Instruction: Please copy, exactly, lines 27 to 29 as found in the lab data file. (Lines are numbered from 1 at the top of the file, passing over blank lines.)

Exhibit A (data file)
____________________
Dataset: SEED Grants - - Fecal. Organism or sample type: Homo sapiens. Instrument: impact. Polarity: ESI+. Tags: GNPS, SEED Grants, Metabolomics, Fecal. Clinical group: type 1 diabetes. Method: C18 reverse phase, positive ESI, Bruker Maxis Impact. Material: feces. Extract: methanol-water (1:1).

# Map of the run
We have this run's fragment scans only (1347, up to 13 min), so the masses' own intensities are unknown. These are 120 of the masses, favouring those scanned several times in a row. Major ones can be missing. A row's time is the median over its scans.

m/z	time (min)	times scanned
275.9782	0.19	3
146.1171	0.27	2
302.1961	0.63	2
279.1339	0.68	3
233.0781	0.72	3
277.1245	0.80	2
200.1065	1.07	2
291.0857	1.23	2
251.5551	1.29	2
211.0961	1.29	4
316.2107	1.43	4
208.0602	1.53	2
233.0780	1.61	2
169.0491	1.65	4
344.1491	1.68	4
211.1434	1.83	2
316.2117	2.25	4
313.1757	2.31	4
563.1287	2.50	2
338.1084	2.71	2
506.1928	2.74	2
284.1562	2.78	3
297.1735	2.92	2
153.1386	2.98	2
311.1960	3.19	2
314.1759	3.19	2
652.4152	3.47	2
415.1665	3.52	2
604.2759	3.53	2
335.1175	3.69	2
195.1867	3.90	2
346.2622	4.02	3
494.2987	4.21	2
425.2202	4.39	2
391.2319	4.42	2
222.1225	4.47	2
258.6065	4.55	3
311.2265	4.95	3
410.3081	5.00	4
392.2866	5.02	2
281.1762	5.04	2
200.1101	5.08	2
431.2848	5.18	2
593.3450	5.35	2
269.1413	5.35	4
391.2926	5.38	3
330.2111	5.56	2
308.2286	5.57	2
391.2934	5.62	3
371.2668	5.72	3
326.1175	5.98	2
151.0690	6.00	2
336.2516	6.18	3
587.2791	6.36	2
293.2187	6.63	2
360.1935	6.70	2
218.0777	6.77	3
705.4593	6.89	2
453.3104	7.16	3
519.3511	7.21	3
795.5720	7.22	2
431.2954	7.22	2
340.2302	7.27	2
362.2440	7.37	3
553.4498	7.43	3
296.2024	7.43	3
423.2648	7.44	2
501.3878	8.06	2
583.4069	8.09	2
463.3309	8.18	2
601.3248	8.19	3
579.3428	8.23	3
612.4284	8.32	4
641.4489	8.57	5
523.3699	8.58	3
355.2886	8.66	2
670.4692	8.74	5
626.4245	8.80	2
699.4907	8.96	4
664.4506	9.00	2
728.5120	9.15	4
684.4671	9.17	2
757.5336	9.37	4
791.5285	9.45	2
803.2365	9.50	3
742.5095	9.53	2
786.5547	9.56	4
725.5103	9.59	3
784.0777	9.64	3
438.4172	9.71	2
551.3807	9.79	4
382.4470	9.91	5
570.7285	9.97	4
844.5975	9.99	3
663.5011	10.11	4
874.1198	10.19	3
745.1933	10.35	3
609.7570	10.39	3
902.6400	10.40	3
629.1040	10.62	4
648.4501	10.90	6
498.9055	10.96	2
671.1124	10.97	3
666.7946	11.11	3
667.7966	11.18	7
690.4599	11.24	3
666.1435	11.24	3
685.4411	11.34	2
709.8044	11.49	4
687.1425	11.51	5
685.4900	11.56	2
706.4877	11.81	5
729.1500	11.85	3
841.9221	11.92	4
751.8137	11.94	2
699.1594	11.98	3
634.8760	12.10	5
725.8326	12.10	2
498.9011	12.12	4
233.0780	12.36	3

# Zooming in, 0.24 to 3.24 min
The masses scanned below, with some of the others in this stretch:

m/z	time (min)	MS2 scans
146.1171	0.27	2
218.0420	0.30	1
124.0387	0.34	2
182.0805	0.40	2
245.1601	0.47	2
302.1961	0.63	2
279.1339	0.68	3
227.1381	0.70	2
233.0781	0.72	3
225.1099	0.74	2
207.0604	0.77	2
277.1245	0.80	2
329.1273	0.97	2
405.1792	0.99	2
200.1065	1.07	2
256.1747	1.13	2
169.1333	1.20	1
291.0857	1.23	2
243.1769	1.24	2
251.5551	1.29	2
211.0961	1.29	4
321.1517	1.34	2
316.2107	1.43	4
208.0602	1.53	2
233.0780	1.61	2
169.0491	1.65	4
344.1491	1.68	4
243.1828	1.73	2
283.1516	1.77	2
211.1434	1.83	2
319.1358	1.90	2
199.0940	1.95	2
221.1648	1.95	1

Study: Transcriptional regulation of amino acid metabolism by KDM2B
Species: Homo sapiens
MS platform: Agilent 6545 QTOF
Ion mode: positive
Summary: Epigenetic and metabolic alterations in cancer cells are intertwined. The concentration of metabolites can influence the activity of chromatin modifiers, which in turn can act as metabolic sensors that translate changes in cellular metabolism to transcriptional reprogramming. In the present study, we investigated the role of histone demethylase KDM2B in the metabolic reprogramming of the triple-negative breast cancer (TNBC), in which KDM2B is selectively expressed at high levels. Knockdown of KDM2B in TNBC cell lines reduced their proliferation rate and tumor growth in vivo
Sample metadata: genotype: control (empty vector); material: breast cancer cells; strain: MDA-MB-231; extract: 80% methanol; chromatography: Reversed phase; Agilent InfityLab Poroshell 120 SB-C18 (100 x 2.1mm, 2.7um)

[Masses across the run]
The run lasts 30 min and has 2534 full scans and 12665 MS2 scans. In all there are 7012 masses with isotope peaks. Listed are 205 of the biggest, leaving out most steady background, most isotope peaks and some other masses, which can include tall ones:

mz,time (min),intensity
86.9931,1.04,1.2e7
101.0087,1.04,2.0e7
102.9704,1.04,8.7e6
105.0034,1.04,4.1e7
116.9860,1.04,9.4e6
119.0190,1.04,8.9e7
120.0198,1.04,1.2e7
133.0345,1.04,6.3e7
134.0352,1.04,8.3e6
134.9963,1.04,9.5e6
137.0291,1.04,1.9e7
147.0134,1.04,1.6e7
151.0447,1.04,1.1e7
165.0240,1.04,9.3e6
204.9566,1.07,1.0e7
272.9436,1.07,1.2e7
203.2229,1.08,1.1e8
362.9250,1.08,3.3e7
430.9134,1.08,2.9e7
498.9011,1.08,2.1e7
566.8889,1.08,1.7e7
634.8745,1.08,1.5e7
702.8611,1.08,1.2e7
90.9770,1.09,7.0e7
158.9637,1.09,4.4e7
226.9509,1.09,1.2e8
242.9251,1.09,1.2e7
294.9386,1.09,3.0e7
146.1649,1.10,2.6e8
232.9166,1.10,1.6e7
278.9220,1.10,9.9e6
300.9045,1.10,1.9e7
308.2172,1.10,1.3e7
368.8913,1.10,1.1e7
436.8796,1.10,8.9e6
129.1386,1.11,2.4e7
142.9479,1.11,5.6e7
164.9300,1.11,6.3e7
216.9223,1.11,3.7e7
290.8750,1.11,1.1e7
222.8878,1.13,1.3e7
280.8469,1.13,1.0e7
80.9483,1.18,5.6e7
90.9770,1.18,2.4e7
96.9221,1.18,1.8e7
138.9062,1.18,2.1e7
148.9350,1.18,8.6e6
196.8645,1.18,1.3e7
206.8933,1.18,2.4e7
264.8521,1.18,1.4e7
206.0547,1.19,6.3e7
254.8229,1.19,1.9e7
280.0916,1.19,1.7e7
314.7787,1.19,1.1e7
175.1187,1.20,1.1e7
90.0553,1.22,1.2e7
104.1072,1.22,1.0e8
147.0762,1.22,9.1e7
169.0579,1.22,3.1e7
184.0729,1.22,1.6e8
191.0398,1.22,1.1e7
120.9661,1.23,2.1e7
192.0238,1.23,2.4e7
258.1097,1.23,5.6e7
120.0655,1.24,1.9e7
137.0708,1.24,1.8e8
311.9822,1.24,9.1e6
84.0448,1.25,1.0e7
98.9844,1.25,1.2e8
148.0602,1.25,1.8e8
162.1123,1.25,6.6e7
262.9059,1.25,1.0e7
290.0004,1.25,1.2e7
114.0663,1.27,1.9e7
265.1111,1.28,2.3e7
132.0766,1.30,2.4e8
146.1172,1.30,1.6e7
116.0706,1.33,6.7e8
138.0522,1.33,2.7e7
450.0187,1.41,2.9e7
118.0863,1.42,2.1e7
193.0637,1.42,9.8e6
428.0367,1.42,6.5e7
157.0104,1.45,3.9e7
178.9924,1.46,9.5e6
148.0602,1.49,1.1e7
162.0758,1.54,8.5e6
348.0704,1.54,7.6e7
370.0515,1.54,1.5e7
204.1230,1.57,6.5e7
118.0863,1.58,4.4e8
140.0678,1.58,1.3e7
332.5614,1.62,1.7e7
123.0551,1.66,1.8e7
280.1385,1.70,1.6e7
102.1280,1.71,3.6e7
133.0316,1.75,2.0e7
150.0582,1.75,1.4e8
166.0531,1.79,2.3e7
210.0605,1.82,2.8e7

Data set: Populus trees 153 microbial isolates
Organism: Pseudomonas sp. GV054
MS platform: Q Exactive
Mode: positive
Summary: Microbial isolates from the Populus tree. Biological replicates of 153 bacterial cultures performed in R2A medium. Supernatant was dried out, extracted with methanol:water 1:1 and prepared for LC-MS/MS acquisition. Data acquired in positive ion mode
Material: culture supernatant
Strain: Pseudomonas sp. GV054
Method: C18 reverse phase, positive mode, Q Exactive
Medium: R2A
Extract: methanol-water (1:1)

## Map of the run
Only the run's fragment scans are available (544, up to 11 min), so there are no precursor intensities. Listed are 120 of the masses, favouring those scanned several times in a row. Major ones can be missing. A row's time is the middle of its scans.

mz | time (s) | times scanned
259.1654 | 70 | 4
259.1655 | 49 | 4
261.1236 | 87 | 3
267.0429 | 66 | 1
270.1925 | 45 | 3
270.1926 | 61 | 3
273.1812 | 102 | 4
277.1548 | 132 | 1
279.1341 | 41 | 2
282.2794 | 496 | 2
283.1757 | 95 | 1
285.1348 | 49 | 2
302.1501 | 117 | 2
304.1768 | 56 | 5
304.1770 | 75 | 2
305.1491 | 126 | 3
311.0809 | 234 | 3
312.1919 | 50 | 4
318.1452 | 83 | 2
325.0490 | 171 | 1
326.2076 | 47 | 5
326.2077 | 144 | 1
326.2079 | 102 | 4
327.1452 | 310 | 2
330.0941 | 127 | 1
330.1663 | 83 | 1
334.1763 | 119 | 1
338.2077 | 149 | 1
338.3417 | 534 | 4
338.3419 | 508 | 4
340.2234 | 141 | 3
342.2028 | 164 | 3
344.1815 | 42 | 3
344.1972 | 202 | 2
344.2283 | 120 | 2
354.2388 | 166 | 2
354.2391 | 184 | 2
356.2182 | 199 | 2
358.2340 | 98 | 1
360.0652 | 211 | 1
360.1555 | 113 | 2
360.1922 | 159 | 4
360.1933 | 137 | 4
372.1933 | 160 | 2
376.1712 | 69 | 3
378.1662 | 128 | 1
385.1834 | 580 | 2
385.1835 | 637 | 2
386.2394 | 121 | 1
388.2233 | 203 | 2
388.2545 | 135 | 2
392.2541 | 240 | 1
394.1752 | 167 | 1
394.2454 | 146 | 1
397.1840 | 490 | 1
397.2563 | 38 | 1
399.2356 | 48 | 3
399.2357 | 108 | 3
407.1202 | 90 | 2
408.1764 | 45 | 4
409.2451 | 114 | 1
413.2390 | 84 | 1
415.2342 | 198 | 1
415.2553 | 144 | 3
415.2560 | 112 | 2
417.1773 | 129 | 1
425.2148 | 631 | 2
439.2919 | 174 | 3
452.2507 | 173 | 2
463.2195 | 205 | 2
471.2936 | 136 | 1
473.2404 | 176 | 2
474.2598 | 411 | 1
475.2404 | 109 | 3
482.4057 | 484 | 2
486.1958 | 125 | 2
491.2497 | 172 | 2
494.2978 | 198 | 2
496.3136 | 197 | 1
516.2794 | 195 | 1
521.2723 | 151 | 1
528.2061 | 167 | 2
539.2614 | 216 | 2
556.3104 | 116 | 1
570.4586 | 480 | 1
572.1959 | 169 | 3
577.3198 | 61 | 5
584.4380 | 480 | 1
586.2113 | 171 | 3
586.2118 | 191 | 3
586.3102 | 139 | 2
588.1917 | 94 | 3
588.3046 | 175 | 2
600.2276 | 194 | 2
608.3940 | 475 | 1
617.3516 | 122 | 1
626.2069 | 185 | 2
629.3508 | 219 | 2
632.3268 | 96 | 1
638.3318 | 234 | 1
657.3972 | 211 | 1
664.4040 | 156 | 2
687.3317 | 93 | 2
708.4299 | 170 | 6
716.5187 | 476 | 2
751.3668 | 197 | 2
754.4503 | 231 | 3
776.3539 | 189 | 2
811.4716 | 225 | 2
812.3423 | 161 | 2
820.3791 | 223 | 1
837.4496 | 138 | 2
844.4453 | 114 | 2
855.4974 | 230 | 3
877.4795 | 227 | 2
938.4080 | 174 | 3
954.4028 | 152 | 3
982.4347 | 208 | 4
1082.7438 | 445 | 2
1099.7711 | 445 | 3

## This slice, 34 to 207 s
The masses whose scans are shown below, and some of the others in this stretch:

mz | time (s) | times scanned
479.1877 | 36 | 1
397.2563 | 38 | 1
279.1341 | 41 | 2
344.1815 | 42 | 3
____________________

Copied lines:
297.1735	2.92	2
153.1386	2.98	2
311.1960	3.19	2